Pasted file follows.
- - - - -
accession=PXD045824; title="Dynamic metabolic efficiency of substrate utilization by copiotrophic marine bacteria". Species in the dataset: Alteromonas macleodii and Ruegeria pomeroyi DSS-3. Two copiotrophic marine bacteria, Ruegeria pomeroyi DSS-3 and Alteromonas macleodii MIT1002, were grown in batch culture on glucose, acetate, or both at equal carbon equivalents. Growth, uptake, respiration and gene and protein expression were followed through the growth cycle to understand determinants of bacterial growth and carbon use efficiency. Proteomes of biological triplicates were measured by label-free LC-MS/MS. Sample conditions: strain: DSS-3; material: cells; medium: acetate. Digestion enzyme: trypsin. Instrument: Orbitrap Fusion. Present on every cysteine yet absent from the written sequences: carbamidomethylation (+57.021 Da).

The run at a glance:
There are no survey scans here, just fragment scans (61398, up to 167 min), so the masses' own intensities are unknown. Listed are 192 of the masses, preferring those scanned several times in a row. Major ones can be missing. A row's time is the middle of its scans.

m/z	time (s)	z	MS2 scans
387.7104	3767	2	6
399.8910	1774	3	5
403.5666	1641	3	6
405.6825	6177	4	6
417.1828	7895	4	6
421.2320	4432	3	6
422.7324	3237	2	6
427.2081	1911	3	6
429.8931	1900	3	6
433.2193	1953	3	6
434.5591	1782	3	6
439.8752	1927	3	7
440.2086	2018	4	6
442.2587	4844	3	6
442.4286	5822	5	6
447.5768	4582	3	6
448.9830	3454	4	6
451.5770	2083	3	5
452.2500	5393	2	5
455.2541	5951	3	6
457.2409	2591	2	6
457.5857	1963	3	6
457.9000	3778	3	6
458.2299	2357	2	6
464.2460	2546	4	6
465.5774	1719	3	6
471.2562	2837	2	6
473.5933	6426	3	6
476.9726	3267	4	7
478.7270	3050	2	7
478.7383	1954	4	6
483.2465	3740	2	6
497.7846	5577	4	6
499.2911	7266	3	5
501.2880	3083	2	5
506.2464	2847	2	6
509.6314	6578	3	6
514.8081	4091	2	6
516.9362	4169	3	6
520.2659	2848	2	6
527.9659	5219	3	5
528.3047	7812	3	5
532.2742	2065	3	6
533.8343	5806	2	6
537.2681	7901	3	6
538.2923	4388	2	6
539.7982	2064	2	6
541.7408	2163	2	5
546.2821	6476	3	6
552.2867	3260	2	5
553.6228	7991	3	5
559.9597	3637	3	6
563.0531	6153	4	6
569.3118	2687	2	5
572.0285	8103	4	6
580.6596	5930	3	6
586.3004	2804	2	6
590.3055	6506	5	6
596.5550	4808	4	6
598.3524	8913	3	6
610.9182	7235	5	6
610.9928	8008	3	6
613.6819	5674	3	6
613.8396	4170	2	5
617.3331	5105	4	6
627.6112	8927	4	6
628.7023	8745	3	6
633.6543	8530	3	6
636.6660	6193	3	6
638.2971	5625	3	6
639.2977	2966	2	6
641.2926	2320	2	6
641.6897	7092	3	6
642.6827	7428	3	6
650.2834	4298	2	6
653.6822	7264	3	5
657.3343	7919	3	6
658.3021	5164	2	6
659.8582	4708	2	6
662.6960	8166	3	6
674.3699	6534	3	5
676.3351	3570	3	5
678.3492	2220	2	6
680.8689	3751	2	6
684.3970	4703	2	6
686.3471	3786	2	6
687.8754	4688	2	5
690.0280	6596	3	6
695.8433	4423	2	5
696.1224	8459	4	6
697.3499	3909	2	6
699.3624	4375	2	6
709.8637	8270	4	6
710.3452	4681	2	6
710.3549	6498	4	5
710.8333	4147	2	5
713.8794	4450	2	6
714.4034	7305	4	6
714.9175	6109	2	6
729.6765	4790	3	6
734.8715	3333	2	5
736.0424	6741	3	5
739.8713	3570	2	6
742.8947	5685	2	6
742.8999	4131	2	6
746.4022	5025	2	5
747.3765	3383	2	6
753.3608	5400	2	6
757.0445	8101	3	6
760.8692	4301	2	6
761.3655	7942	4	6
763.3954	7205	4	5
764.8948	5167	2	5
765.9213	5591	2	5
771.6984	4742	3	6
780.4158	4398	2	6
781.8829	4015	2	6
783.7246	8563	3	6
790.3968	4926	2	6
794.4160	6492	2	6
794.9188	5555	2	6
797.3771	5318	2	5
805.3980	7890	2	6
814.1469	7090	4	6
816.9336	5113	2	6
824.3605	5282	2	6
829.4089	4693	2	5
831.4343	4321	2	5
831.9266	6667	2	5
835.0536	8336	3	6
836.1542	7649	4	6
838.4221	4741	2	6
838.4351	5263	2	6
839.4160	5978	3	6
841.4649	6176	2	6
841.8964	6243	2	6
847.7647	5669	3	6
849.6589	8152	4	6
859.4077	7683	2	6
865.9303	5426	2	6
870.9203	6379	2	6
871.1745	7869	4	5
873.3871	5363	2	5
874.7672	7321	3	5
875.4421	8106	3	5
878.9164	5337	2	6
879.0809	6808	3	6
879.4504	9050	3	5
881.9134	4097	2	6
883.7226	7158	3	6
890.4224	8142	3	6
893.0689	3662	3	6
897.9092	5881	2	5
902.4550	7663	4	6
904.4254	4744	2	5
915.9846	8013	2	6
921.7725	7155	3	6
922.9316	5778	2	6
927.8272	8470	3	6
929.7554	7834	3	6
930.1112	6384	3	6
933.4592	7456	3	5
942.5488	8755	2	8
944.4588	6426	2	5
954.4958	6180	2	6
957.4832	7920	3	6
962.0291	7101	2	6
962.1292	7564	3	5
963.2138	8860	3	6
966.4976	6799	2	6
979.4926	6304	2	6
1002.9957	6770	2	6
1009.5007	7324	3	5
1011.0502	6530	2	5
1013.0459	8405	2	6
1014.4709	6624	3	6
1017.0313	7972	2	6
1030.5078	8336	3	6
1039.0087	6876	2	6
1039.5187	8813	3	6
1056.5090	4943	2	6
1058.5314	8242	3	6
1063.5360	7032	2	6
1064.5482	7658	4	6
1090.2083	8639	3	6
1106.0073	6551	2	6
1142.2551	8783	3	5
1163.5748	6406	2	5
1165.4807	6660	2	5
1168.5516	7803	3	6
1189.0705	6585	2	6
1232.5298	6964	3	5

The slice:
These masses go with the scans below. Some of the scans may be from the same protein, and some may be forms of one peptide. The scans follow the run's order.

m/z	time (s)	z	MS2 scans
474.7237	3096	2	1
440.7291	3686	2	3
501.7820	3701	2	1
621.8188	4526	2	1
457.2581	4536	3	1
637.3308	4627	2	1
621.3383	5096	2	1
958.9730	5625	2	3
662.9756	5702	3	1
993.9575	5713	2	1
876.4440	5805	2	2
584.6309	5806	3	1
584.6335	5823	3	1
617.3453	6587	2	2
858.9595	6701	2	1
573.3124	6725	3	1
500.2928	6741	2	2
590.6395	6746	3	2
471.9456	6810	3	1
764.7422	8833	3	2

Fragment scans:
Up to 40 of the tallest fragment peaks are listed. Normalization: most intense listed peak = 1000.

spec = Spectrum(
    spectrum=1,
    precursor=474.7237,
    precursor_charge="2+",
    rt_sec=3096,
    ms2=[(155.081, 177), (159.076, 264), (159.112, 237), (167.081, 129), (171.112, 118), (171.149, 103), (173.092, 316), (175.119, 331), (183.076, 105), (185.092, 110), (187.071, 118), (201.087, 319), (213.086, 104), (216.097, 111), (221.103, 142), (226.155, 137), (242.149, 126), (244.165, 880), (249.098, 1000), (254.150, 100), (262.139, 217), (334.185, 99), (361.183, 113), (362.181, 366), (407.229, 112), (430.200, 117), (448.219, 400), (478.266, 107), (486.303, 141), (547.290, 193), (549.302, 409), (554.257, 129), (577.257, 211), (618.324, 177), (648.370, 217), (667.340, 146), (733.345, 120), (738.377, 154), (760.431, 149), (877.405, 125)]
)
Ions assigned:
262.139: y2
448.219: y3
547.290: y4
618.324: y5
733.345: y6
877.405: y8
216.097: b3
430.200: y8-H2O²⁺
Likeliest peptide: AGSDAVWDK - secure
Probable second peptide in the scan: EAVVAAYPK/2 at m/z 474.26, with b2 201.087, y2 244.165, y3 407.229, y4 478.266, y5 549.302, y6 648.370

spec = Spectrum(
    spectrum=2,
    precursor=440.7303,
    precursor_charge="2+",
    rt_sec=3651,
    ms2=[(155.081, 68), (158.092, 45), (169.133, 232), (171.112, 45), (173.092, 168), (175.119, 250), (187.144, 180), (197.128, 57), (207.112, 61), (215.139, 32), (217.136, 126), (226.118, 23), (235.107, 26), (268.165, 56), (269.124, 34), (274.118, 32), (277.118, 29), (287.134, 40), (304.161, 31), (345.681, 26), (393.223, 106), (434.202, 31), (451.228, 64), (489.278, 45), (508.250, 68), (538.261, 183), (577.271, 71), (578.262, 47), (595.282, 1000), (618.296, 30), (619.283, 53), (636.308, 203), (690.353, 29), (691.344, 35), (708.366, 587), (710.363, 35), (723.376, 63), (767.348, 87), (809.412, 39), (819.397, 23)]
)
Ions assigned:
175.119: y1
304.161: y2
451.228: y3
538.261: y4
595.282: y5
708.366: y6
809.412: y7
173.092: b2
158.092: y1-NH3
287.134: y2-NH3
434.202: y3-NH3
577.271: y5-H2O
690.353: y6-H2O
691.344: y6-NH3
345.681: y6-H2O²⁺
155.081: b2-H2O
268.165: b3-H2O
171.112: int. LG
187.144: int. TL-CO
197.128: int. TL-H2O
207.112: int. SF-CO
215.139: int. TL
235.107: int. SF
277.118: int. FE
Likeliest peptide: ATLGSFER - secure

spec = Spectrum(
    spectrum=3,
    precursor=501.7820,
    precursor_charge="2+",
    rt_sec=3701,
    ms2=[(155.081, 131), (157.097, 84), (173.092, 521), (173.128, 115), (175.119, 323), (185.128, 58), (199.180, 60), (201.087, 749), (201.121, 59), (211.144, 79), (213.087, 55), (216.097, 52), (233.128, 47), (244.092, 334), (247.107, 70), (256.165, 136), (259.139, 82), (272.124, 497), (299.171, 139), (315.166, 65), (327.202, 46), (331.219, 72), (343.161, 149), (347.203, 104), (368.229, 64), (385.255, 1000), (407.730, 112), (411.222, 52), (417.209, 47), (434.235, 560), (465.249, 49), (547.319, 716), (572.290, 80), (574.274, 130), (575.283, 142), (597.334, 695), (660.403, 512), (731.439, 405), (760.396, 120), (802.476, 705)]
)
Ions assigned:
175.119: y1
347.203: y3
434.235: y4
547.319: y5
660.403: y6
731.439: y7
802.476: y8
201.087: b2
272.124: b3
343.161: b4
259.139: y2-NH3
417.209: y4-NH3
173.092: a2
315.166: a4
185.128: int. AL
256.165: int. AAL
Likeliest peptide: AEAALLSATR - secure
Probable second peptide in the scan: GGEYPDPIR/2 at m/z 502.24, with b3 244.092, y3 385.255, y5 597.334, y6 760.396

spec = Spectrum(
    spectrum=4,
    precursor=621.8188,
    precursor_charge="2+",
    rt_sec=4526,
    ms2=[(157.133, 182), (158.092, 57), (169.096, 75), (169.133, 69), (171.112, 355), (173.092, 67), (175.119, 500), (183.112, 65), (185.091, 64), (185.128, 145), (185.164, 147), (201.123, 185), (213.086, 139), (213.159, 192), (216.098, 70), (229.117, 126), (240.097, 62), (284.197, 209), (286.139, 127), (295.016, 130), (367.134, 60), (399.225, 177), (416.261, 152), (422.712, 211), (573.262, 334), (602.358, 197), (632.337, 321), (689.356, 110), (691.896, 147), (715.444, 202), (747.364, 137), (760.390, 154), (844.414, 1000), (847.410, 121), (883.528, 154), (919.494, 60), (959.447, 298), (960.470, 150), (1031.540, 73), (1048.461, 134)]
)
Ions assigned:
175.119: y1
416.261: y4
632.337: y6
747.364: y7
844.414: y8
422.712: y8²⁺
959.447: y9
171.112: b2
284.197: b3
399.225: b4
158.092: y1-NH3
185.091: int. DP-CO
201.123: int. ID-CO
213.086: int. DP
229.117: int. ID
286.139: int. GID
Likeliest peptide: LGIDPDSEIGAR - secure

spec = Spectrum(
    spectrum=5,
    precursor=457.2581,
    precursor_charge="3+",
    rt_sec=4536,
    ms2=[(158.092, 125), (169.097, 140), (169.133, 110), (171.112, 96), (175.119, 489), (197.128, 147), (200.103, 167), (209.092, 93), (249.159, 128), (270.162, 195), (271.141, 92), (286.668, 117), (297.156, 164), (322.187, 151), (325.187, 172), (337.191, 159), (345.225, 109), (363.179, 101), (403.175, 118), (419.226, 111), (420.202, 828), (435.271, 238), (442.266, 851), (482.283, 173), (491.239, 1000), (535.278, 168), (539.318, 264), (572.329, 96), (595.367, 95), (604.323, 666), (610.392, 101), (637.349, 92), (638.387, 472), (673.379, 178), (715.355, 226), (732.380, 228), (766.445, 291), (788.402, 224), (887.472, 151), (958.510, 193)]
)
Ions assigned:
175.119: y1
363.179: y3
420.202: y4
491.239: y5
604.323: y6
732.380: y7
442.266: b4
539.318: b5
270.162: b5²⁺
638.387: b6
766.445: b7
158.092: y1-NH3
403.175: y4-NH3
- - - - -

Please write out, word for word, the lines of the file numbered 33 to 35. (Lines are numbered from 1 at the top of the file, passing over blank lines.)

476.9726	3267	4	7
478.7270	3050	2	7
478.7383	1954	4	6